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  • Scaling up project dimensions

    I found a project I'd like to build (JRW sheet metal brake) but it's a bit lighter than I'd like.
    Would scaling up the component sizes by a percentage factor be a successful way to do this?
    Len

  • #2
    I'm no engineer but I would think scaling to the force required for a bend would be a better way to ensure performance. Take for example, (it's an example...) if it took 1 ton to put a 90° bend in 1/8" mild steel, that means that 2 tons would be sufficient to do the same bend in 1/4 mild steel. The same consideration needs to be applied to large increases in length.

    Like I said...not and engineer, and my advise is worth what you paid for it.
    My recommendation?

    No matter what I tell you, get a second opinion.

    Comment


    • #3
      I think the idea is fine in principle. But when it comes to doing so it won't be as easy as you might think. First off material only comes in given sizes. Second is that if you alter those sizes you'll also need to alter the parts that connect to them to adjust for the size changes. So basically you either re-engineer it on the plan and make a whole new plan or you do the re-engineering on the fly in the shop. And finally if the goal is to size it up by, say, 50% and use 50% larger sizes, if they are available, then the other issue is that the metal does not flex in a scale like manner. If you enlarge the whole machine then it's quite possible that you need to increase the size of the material by more than the scale factor to achieve the proper stiffness for the middle of the span of the parts.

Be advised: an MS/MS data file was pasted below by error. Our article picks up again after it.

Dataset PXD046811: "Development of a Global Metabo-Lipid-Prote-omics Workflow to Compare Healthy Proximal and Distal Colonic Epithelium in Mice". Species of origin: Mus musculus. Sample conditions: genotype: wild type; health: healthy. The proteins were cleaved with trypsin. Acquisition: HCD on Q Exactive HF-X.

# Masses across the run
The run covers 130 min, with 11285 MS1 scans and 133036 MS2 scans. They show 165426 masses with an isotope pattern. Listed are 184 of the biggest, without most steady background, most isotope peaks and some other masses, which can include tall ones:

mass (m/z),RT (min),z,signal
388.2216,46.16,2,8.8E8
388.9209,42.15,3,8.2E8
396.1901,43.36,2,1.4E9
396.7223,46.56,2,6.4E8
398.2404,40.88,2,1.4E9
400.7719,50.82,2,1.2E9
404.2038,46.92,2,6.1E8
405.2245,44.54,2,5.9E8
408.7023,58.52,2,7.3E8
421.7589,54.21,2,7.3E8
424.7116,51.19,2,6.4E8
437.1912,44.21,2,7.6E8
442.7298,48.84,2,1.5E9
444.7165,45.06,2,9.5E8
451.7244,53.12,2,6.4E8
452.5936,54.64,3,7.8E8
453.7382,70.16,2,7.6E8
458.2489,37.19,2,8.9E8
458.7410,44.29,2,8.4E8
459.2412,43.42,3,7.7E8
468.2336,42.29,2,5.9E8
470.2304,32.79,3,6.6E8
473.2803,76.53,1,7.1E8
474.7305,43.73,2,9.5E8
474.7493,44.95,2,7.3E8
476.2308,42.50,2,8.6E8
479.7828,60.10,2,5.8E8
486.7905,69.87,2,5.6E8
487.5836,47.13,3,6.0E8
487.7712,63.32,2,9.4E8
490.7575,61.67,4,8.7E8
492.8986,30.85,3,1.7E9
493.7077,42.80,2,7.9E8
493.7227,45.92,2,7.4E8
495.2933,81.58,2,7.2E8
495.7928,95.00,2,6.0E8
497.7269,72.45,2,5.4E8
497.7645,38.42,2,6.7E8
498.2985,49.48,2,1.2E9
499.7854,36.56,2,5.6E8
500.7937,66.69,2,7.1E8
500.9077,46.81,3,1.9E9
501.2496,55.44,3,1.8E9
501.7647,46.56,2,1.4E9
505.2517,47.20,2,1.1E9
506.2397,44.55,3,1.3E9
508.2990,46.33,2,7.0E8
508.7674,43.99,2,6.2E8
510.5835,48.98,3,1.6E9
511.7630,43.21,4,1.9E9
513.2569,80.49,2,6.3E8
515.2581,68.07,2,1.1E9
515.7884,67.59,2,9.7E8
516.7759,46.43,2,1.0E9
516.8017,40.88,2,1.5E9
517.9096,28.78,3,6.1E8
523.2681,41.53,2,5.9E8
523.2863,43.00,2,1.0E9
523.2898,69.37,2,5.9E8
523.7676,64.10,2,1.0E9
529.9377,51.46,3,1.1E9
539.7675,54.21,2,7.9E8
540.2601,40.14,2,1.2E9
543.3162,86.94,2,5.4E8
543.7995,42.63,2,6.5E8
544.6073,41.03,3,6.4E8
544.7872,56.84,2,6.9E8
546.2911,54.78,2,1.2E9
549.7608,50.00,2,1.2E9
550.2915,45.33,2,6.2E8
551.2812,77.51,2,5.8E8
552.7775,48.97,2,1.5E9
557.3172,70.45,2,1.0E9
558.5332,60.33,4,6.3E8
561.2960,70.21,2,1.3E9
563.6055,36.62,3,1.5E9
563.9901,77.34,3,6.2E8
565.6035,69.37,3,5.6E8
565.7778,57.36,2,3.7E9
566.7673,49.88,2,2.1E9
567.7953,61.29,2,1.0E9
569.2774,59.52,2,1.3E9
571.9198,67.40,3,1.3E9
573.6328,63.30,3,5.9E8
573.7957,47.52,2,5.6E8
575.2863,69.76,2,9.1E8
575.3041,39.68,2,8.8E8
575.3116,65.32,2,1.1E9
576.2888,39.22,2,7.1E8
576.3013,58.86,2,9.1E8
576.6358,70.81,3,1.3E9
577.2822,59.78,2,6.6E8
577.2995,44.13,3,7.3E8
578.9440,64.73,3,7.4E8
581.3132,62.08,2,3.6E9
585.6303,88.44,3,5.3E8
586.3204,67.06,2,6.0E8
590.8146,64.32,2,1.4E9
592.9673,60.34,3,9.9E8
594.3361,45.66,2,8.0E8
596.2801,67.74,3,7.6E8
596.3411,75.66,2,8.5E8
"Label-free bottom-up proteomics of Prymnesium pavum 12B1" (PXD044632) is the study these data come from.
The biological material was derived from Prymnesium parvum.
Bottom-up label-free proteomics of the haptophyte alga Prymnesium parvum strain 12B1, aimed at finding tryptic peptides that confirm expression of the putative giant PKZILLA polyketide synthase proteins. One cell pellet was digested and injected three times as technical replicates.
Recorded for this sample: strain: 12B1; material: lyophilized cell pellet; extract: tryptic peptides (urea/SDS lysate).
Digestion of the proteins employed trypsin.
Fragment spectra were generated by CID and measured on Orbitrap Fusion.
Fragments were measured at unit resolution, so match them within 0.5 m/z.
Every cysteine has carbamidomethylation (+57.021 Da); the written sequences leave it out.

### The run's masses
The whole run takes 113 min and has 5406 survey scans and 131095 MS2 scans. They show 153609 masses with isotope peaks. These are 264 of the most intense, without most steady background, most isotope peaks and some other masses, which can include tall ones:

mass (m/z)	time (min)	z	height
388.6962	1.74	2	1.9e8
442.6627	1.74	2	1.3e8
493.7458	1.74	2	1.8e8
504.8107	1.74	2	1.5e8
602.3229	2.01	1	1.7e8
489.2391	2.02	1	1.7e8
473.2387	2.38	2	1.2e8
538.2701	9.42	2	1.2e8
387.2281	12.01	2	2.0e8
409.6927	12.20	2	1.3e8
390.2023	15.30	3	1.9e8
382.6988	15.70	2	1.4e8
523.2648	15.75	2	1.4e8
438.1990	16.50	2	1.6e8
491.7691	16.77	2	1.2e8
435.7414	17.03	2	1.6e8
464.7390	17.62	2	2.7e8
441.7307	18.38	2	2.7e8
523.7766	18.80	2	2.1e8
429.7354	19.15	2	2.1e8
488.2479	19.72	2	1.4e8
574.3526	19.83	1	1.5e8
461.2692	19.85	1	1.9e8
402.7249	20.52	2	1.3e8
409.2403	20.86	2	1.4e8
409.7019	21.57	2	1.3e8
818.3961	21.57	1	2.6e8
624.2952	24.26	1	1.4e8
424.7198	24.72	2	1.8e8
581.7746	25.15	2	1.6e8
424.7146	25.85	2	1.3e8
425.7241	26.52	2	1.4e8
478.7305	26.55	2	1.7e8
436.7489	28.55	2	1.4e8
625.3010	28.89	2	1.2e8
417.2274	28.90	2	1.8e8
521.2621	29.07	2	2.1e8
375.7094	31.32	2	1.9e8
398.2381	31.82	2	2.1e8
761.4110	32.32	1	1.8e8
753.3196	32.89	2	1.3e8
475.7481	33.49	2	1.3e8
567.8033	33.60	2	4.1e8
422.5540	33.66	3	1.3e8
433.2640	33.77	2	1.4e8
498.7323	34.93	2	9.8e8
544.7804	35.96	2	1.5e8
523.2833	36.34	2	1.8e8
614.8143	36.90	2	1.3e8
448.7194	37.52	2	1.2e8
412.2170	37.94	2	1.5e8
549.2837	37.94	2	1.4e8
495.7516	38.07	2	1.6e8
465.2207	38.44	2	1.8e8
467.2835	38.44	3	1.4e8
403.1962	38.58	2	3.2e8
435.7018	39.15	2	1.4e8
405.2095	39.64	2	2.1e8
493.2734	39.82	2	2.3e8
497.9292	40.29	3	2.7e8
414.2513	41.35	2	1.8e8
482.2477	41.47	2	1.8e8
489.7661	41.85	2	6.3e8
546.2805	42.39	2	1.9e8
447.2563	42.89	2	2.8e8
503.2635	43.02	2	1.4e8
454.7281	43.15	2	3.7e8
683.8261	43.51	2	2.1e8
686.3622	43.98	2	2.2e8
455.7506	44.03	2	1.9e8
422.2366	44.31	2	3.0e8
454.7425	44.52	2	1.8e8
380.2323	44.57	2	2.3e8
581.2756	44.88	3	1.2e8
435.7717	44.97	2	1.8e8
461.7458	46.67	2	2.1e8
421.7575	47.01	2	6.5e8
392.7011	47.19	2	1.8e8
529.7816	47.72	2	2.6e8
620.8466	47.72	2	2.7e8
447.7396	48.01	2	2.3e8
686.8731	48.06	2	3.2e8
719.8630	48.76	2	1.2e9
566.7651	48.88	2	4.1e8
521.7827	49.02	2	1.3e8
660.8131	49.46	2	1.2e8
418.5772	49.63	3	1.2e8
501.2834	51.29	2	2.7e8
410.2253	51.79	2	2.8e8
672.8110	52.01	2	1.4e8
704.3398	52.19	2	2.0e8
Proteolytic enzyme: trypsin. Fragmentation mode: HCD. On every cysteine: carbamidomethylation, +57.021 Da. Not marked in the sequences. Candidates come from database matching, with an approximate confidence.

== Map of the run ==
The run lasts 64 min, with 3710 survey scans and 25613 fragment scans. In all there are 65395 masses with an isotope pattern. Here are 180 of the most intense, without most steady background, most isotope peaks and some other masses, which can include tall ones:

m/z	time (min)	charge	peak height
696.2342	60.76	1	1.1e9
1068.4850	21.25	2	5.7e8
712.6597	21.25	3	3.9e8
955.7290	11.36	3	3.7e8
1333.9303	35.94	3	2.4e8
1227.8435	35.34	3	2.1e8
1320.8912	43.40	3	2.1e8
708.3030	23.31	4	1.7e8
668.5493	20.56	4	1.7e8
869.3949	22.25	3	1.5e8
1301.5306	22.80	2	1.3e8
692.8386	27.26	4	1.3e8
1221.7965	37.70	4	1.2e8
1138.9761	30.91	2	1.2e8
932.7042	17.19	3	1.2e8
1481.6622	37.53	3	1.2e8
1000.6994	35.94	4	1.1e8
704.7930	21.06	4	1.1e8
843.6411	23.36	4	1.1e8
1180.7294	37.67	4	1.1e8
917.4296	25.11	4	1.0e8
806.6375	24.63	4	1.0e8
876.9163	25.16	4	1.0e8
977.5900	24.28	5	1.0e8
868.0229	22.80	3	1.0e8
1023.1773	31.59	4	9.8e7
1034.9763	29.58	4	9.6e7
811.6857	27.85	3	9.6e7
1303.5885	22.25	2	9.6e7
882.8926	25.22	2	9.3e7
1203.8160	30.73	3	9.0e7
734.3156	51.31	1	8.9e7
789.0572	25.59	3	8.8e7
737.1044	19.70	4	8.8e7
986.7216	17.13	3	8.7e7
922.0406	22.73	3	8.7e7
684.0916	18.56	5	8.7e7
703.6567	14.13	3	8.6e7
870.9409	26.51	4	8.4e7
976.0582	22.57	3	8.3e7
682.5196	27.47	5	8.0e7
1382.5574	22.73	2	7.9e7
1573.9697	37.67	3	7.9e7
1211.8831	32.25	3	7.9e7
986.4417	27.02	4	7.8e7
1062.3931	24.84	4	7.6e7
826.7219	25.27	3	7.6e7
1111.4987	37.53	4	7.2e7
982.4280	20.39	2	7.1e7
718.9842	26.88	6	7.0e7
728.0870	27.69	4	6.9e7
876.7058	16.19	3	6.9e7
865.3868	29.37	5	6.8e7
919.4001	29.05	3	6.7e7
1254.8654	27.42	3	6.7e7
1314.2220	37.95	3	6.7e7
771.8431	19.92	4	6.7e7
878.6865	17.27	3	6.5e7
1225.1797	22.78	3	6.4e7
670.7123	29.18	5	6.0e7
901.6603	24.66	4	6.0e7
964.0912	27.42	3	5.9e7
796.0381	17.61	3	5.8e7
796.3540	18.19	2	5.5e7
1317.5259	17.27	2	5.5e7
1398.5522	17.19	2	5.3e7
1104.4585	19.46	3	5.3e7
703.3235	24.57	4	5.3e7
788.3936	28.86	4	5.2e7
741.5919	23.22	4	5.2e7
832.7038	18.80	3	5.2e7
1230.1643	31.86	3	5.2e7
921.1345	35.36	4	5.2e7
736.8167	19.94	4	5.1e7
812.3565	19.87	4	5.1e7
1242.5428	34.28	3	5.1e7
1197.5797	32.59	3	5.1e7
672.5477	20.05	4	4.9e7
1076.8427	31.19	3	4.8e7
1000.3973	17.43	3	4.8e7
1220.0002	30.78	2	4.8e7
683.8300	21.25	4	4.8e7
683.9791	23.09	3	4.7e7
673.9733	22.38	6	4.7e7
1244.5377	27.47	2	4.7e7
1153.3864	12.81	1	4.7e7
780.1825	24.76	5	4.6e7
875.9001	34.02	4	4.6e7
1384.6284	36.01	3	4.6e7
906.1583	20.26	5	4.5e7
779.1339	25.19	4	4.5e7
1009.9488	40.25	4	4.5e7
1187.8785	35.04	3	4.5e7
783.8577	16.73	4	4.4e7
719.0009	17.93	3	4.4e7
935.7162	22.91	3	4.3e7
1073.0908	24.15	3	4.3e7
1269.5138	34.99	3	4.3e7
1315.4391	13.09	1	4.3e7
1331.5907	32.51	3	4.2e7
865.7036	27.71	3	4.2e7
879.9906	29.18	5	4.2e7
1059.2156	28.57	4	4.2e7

Tony, you posted above;

      Take for example, (it's an example...) if it took 1 ton to put a 90° bend in 1/8" mild steel, that means that 2 tons would be sufficient to do the same bend in 1/4 mild steel.
      But that is not the case. The 1/4" material is more than twice the stiffness and strength of the 1/8". The bending strength goes up by the square of the increase in thickness. So two pieces of materials of the same size but one twice as thick will see the thicker one being four times as strong. Put a piece of 1/8 x 1 in the vise and bend it. Then repeat with some 1/4 x 1. WAY more than double the effort is needed.
      Chilliwack BC, Canada

      Comment


      • #4
        I'm not sure what you mean by "lighter".

        If you mean it is not strong enough to do the work it should, then if you just scale up all the dimensions will only make it more flimsy. What is really needed is to "beef up" the parts at their existing size so they can do the work.

        But if you mean that it does not have a large enough work envelope and you need to work on larger parts, then scaling up MAY work. But you need to consider that as size goes up, the need for stiffness increases. So if you scale up a 12" brake into a 36" brake, a 3X increase in the work envelope, you may need to increase some of the dimensions by more than 3X. This is called engineering. It can be done with a lot of math calculations or it can be "seat of the pants" engineering. "Cut and try." or whatever method you choose.